Multimedia, Camera, and Conclusions
You get 4.61GB of free internal storage. Luckily, there’s also the aforementioned microSD card slot under the back cover that worked with both my 32 and 64GB SanDisk cards. Windows Phone has fairly robust multimedia file support, and the Lumia 521 had no trouble handling any of our test files. Music sounded good over both wired and Bluetooth headphones and video looked sharp during playback.
The 5-megapixel camera has autofocus, but lacks a flash. As long as you have good lighting, performance isn’t bad. The camera can capture photos instantaneously, without waiting for the autofocus, but they tend to come out blurry. If you let the autofocus kick in the camera can snap a photo within 0.8 second. In good lighting the camera does a nice job with colors and captures a fair amount of detail compared with other 5MP shooters. It also supports Nokia’s Smart Shoot, which I love. It lets you fire off a burst of shots, then erase objects in the background or even swap faces out with another photo when someone isn’t smiling.
The camera also records 720p video at a smooth 30 frames per second. Video looks a little grainy, especially indoors, but it’s still usable. There’s no front-facing camera, so you can’t use the 521 to video chat.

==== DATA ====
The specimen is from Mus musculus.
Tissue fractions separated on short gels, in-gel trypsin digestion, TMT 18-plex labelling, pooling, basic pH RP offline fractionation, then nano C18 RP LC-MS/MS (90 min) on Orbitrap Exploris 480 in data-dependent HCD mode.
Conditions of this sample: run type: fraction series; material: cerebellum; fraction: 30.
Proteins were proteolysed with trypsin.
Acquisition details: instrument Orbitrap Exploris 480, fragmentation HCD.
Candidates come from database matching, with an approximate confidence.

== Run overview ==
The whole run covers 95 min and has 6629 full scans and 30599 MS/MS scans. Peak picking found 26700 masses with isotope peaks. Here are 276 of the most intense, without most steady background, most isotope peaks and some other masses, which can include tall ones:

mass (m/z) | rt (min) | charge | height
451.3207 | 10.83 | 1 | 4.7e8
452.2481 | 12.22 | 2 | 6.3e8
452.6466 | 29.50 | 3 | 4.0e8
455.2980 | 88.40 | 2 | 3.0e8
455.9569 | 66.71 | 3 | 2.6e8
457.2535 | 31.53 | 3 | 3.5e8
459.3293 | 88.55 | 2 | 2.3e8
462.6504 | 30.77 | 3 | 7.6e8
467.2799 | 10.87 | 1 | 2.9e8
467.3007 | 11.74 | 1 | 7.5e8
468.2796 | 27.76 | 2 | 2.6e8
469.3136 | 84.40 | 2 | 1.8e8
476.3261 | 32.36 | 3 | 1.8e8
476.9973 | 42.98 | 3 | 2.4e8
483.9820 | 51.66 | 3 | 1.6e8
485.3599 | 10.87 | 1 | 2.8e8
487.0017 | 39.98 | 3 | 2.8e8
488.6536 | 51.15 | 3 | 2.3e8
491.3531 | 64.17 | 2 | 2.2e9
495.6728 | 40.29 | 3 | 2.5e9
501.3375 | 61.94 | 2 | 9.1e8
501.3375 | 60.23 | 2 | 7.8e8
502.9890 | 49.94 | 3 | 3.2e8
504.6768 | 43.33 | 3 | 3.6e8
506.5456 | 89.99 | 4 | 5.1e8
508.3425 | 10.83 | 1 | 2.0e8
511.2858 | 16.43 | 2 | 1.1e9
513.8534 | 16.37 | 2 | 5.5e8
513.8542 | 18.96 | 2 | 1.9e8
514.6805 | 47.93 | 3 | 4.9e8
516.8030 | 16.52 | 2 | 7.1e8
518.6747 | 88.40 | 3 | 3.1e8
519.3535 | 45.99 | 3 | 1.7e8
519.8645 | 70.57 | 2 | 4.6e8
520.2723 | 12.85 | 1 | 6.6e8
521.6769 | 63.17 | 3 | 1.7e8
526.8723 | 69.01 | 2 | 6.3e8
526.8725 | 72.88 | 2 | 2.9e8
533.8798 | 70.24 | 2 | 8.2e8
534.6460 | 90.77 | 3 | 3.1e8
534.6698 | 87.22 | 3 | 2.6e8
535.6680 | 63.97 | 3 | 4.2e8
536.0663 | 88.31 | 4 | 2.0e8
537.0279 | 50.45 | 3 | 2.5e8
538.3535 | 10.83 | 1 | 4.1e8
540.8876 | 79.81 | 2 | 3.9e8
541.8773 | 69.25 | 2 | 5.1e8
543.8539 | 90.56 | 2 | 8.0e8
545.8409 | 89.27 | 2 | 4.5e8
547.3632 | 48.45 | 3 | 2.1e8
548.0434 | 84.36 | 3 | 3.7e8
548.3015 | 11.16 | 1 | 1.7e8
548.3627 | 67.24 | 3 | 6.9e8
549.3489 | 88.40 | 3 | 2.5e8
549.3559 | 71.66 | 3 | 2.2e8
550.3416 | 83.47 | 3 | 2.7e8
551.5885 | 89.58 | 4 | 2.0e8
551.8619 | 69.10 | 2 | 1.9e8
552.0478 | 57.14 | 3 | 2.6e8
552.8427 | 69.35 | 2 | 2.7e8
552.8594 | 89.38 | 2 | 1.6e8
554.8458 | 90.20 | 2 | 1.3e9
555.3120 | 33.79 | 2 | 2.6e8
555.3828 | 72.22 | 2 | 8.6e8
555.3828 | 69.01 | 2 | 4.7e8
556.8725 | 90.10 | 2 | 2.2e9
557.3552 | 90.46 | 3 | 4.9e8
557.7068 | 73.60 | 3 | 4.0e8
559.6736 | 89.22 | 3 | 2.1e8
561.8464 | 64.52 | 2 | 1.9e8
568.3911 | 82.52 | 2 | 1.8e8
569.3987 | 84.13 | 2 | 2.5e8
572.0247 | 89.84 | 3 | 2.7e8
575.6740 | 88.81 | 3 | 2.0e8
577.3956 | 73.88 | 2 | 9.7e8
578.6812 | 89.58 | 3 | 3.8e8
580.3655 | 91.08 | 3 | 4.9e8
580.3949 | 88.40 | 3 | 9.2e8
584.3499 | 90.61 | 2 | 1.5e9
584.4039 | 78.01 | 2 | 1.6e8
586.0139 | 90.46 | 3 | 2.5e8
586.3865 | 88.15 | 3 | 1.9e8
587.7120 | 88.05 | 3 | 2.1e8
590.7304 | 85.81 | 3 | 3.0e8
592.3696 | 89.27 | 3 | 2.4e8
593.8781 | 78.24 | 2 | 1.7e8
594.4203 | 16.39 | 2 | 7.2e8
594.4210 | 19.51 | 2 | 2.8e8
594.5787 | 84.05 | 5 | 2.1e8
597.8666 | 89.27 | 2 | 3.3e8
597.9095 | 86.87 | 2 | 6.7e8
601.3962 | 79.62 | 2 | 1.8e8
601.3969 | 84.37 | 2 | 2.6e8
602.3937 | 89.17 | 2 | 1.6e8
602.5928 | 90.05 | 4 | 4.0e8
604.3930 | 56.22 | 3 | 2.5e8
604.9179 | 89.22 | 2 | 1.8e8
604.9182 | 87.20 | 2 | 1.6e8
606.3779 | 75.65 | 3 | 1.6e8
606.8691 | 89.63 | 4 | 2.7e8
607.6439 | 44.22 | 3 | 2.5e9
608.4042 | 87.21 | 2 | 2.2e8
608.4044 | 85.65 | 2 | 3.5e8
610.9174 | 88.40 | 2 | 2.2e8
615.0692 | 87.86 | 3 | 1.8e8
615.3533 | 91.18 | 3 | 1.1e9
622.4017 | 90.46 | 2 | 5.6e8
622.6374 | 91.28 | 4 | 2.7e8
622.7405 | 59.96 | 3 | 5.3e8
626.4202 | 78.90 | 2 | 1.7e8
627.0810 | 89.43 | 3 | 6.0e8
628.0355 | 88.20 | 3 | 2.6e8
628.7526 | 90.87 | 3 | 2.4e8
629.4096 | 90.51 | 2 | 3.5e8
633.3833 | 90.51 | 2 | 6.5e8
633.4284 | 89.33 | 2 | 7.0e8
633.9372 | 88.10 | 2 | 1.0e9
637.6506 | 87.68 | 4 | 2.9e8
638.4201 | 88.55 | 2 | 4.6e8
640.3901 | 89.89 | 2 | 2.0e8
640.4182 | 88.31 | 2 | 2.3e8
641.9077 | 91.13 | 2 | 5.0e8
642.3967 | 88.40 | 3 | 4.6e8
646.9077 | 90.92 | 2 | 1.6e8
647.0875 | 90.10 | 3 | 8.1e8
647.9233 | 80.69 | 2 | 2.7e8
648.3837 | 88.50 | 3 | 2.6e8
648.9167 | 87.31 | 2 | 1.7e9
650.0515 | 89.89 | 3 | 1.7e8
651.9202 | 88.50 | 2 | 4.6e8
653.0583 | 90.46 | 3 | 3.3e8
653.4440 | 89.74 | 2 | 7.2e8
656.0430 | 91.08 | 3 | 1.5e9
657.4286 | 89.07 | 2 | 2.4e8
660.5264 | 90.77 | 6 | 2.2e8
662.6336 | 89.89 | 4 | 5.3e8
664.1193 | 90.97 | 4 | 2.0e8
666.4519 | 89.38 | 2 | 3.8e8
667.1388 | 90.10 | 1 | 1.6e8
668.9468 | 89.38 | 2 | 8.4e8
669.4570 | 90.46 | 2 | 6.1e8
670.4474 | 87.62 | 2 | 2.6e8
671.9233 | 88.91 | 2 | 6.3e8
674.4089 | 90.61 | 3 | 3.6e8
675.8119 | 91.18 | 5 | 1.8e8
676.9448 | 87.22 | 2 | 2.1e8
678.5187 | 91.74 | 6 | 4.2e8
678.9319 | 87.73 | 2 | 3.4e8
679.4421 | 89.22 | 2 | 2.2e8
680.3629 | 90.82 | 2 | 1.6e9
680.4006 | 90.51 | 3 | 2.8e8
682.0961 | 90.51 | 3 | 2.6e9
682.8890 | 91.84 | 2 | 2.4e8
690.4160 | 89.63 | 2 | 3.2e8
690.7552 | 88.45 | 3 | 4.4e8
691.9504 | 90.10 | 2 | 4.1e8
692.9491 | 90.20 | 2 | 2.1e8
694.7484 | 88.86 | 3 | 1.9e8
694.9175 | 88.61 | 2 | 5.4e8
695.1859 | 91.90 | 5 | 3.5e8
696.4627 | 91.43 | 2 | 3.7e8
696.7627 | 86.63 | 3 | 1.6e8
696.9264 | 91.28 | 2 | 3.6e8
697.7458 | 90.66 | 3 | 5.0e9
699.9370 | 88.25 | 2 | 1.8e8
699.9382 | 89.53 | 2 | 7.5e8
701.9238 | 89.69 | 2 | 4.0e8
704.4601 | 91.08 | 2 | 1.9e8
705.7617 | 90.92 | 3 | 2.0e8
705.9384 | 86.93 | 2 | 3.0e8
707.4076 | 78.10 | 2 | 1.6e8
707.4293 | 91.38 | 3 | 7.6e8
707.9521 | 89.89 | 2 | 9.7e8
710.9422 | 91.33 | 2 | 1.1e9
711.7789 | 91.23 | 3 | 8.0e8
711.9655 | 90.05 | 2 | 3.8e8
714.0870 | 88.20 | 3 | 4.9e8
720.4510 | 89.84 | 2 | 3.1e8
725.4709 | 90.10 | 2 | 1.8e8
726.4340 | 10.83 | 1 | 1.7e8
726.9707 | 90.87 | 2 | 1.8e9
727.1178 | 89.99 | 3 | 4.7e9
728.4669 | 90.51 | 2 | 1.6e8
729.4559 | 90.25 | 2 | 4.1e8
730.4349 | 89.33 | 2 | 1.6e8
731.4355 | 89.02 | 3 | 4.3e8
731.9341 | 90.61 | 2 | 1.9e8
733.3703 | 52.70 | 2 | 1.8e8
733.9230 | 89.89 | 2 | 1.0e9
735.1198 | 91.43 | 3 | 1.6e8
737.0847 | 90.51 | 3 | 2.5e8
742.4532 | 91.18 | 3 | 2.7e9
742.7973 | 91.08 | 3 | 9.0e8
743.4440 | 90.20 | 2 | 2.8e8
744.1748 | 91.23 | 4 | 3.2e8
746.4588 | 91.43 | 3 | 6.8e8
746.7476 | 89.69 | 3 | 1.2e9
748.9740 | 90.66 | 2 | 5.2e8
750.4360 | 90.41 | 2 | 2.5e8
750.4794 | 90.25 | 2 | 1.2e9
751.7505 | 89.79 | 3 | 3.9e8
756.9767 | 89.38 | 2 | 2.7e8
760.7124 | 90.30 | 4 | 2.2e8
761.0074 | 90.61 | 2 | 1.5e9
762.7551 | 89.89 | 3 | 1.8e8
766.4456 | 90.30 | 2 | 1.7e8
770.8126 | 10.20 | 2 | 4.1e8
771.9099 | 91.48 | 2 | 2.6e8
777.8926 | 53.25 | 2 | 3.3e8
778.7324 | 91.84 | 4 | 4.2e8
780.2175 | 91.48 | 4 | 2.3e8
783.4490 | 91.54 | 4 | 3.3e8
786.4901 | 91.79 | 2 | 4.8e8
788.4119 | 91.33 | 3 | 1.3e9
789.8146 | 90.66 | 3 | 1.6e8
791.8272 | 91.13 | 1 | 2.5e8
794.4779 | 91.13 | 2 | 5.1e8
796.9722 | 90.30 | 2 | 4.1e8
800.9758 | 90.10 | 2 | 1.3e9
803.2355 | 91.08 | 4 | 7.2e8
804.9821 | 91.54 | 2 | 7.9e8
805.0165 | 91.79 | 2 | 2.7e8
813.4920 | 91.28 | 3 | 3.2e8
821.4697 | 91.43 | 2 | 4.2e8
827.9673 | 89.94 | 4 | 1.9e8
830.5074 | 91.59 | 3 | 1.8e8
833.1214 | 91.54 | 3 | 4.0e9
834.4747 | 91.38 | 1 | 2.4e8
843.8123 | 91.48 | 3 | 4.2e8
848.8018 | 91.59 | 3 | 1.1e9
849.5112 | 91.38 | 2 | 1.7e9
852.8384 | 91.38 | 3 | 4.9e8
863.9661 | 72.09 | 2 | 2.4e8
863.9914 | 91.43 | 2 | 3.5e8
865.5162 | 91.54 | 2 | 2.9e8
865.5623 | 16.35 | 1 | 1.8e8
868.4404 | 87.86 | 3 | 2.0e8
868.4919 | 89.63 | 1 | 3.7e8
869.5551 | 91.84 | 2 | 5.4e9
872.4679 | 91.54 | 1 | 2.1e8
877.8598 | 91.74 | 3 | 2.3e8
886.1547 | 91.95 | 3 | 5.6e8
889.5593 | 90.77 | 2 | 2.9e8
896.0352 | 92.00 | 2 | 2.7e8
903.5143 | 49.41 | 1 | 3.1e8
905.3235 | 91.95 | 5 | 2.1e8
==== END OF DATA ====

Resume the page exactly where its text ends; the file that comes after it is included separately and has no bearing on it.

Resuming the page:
For the price, the Nokia Lumia 521 is the best low-cost smartphone you can get on T-Mobile right now. That said, Windows Phone and its lack of apps isn’t for everyone. If you want an inexpensive, capable smartphone, and you don’t need unfettered access to all the hottest new apps, the Lumia 521 is a solid choice. But if it’s apps you’re after, you’re better off with the iPhone 5, which has the best app selection there is, though it’s significantly more pricey. The same goes for the HTC One and Samsung Galaxy S 4. Both phones have a much greater app selection, along with better cameras, bigger displays, and faster processors. But both phones are a lot more expensive than the 521.
|Phone Capability / Network||GSM|
|Screen Resolution||800 x 480 pixels|
|Dimensions||4.88 x 2.52 x 0.39 inches|
|Video Camera Resolution||720p|
|Battery Life (As Tested)||8 hours 37 minutes|
|Available Integrated Storage||4.61 GB|
|Processor Speed||1 GHz|
|CPU||Qualcomm Snapdragon S4 MSM8270 Dual-Core|
|Total Integrated Storage||8 GB|
|High-Speed Data||EDGE, HSPA+ 21|
|Screen Type||IPS LCD|
|Operating System as Tested||Windows Phone 8|
|Camera Resolution||5 MP|
|Screen Pixels Per Inch||235 ppi|
|Bands||850, 900, 1800, 1900, 1700|
|Form Factor||Candy Bar|
|Screen Size||4 inches|
Copyright © 2012 Ziff Davis, Inc